Payments processing. Auto finance companies are already processing borrowers’ loan payments, but as shared mobility and autonomous vehicles become more widely adopted, consumers will require the ability to rapidly and seamlessly pay for a wide range of goods and services: dynamic road pricing, information and entertainment consumed in transit, and the ride itself. The opportunity could be sizable, but auto finance companies that vie for this business are likely to face stiff competition from players with already established digital payments platforms and credit card providers, and the commercial banks that connect these platforms to customers. To overcome these handicaps, captives might consider leveraging their dealer relationships to sign up customers for a broader, ongoing payment platform at the point of sale, although that approach will be limited to situations where vehicles remain personally owned.

Monetizing the “digital exhaust.” There will be significant value that can be derived from the data generated by both the vehicle and the passengers in the future of mobility. But as with payments processing, auto finance companies are likely to confront an uphill battle with automakers, autonomous operating system manufacturers, mobility management providers, telecom companies, social media platforms, content providers, and others for access and ownership of these data. Auto finance companies might consider including data access clauses into loan and lease agreements, or offering incentives for borrowers who agree to provide the lender with their data.26 That data could be analyzed to optimize auto lenders’ own operations, but more importantly it could be offered to third parties interested in, for example, targeted advertising.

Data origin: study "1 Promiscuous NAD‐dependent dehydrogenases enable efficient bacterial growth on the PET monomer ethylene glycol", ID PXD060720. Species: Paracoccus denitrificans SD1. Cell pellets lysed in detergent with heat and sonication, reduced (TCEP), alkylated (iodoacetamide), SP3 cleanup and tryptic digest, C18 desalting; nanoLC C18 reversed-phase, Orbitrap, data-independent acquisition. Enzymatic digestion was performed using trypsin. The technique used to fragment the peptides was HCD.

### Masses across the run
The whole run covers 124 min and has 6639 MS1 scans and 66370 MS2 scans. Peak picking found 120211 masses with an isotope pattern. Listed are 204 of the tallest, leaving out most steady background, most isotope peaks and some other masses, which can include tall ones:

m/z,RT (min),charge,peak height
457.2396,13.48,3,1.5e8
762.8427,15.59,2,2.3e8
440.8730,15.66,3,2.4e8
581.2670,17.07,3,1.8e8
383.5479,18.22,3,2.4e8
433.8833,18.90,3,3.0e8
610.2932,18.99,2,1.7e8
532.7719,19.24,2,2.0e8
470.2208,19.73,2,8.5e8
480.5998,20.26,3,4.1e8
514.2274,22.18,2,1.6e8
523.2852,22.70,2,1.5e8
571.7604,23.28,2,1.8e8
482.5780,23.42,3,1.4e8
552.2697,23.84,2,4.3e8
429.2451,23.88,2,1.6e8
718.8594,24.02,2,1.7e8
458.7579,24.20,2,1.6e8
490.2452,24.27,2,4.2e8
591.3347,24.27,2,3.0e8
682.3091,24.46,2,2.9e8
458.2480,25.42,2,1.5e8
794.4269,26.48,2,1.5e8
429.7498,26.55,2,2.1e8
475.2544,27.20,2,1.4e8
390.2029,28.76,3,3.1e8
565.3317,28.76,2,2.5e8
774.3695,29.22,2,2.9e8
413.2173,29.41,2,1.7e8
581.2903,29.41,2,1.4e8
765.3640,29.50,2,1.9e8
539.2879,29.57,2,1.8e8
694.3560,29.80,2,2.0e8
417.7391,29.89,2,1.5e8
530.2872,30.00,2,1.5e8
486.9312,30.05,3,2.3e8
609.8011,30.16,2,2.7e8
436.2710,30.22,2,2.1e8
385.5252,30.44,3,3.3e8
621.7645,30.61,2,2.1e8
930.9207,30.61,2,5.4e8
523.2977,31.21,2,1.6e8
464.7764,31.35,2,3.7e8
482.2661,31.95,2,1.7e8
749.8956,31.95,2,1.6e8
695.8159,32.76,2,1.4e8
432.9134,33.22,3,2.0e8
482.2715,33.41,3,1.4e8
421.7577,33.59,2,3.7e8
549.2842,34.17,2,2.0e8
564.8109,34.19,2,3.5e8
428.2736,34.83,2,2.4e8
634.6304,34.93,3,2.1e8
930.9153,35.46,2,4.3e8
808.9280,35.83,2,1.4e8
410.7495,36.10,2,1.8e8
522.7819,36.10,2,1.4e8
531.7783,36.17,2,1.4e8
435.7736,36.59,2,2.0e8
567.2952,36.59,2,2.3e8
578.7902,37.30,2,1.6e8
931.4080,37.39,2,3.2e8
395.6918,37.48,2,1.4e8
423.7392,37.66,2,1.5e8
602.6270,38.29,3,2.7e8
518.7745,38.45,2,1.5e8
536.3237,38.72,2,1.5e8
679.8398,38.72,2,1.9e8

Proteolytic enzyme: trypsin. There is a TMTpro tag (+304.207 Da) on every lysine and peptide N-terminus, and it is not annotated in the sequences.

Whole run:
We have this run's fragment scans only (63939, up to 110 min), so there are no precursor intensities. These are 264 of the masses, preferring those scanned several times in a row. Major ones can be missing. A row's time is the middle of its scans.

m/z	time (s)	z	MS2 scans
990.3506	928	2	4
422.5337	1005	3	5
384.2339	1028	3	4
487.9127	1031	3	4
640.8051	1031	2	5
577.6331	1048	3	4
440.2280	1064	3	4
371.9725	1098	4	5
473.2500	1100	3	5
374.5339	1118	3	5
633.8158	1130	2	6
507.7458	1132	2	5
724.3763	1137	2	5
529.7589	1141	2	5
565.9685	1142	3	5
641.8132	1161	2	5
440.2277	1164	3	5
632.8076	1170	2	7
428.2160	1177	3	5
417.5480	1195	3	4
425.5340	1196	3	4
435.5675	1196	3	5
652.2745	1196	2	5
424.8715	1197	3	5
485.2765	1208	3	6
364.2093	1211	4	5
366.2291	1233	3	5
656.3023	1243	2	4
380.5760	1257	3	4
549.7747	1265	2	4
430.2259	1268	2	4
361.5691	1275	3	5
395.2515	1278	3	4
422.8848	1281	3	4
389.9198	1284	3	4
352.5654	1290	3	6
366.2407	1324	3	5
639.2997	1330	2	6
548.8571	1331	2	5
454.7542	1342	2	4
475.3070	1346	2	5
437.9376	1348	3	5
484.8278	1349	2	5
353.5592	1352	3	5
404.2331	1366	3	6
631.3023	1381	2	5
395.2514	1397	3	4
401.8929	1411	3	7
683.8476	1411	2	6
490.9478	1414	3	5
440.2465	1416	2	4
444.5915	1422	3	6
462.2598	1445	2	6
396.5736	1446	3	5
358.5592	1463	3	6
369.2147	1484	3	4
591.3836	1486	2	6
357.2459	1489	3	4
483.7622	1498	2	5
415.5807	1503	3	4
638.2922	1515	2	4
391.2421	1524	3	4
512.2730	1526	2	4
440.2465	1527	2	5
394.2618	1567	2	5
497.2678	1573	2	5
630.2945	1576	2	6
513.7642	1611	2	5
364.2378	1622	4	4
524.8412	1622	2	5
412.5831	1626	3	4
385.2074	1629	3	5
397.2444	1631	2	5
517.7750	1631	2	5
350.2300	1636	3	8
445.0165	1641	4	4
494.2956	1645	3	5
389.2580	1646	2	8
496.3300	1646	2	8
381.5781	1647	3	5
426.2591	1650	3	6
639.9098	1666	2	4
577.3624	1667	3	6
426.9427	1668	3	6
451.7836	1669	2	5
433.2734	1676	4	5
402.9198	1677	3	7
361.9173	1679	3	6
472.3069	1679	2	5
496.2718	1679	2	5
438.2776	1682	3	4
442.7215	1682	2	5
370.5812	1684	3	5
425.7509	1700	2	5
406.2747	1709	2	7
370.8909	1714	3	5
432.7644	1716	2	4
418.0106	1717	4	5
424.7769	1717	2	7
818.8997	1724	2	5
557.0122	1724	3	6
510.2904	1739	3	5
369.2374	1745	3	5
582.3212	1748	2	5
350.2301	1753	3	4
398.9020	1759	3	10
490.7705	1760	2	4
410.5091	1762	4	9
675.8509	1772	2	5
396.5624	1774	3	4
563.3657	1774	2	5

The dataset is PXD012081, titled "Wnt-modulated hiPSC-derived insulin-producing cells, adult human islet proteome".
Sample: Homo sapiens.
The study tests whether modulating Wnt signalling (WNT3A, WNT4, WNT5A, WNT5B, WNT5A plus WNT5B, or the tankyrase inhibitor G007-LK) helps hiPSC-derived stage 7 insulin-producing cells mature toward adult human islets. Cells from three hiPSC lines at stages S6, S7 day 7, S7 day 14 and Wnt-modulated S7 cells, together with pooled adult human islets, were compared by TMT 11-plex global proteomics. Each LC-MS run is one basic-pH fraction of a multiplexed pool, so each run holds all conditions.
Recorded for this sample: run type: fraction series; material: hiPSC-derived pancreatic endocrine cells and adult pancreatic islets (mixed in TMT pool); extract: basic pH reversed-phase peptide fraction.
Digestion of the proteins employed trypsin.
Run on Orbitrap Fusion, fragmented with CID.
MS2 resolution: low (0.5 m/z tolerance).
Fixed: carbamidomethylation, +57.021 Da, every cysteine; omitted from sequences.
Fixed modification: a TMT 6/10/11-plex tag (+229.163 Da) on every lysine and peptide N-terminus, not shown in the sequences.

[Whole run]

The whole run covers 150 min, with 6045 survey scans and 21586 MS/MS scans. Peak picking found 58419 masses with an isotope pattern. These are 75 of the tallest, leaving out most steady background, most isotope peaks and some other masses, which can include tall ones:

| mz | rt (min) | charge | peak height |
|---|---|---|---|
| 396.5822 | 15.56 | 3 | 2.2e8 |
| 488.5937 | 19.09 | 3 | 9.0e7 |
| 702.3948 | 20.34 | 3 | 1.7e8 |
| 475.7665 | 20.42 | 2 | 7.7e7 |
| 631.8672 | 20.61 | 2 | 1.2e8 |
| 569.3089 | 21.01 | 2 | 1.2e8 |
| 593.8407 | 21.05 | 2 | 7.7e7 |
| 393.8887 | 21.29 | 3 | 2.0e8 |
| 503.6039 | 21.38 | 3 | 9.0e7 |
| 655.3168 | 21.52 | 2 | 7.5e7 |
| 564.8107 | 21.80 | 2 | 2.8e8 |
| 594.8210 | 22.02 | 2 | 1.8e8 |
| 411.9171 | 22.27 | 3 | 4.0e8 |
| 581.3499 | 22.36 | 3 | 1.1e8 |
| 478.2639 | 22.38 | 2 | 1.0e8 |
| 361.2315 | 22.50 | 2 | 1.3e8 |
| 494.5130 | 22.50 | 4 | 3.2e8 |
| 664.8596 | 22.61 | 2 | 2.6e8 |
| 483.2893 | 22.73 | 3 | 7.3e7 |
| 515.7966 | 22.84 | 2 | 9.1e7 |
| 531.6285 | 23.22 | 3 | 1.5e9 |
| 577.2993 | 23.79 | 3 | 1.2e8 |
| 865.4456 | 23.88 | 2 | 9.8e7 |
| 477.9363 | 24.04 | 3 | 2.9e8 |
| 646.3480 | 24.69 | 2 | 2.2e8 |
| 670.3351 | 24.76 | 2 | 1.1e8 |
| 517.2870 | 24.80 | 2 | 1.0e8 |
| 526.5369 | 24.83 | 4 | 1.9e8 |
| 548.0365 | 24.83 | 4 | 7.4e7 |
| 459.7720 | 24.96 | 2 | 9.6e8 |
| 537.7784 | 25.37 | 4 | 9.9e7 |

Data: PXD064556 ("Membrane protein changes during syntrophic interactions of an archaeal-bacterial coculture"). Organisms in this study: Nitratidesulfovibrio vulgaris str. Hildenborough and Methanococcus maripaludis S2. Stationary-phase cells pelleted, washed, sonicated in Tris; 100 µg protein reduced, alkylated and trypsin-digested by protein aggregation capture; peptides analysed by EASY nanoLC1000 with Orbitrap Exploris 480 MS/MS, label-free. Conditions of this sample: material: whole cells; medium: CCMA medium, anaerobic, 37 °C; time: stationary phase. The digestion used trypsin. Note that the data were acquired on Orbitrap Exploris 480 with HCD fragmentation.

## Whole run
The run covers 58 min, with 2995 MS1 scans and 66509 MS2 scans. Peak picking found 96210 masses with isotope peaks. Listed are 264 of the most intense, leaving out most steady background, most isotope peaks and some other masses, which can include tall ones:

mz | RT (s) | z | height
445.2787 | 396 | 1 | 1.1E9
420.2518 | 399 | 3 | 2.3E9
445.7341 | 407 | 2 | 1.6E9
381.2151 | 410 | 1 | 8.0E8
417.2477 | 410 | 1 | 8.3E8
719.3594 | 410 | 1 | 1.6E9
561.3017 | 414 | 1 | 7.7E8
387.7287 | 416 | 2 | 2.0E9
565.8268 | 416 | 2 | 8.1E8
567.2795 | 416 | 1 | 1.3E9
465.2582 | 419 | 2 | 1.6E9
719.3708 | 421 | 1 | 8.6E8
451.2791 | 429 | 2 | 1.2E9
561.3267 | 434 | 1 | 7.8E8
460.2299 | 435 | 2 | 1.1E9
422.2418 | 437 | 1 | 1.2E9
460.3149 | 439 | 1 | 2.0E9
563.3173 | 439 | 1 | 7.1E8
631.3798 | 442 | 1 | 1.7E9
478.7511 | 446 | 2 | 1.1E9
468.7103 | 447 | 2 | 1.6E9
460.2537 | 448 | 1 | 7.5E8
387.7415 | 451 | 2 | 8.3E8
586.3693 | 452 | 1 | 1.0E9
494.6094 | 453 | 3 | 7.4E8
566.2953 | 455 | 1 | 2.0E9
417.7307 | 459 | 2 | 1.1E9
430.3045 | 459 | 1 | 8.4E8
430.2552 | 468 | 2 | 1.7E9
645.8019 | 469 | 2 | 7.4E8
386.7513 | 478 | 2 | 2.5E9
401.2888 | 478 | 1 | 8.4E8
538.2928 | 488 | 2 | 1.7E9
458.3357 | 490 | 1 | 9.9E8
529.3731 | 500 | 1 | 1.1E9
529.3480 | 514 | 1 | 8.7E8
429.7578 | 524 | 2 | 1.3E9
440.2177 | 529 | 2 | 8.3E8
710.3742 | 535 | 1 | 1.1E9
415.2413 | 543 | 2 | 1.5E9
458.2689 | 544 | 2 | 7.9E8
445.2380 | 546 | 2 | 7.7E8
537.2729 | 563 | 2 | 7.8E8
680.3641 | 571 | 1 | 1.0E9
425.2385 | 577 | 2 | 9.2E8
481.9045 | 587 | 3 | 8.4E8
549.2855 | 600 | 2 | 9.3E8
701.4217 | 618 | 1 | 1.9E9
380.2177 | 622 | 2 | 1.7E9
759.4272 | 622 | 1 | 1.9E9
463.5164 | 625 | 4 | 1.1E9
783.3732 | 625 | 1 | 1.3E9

Dealer modernization. In the medium run, auto finance companies have an opportunity to finance the transformation of dealerships looking to compete in future state 3, in which the model will be much more build-to-order and dealer facilities will be more customer-friendly. They might also finance the infrastructure needed for shared autonomous vehicles in future state 4, such as storage facilities for fleets during low-demand periods.

Conclusion: New levels of engagement

The extended automotive industry is undergoing a profound and disruptive transformation propelling the emergence of a new mobility ecosystem. As an indispensable player in the industry, auto finance companies will also need to transform their business models to align with the new sources of growth and value creation. As with most great transformations, the future of mobility creates opportunities and challenges and will result in winners and losers. Change is likely to come more quickly than many imagine. The stakeholders in today’s industry have a window of opportunity to transform and adapt, creating a sustainable and enduring advantage.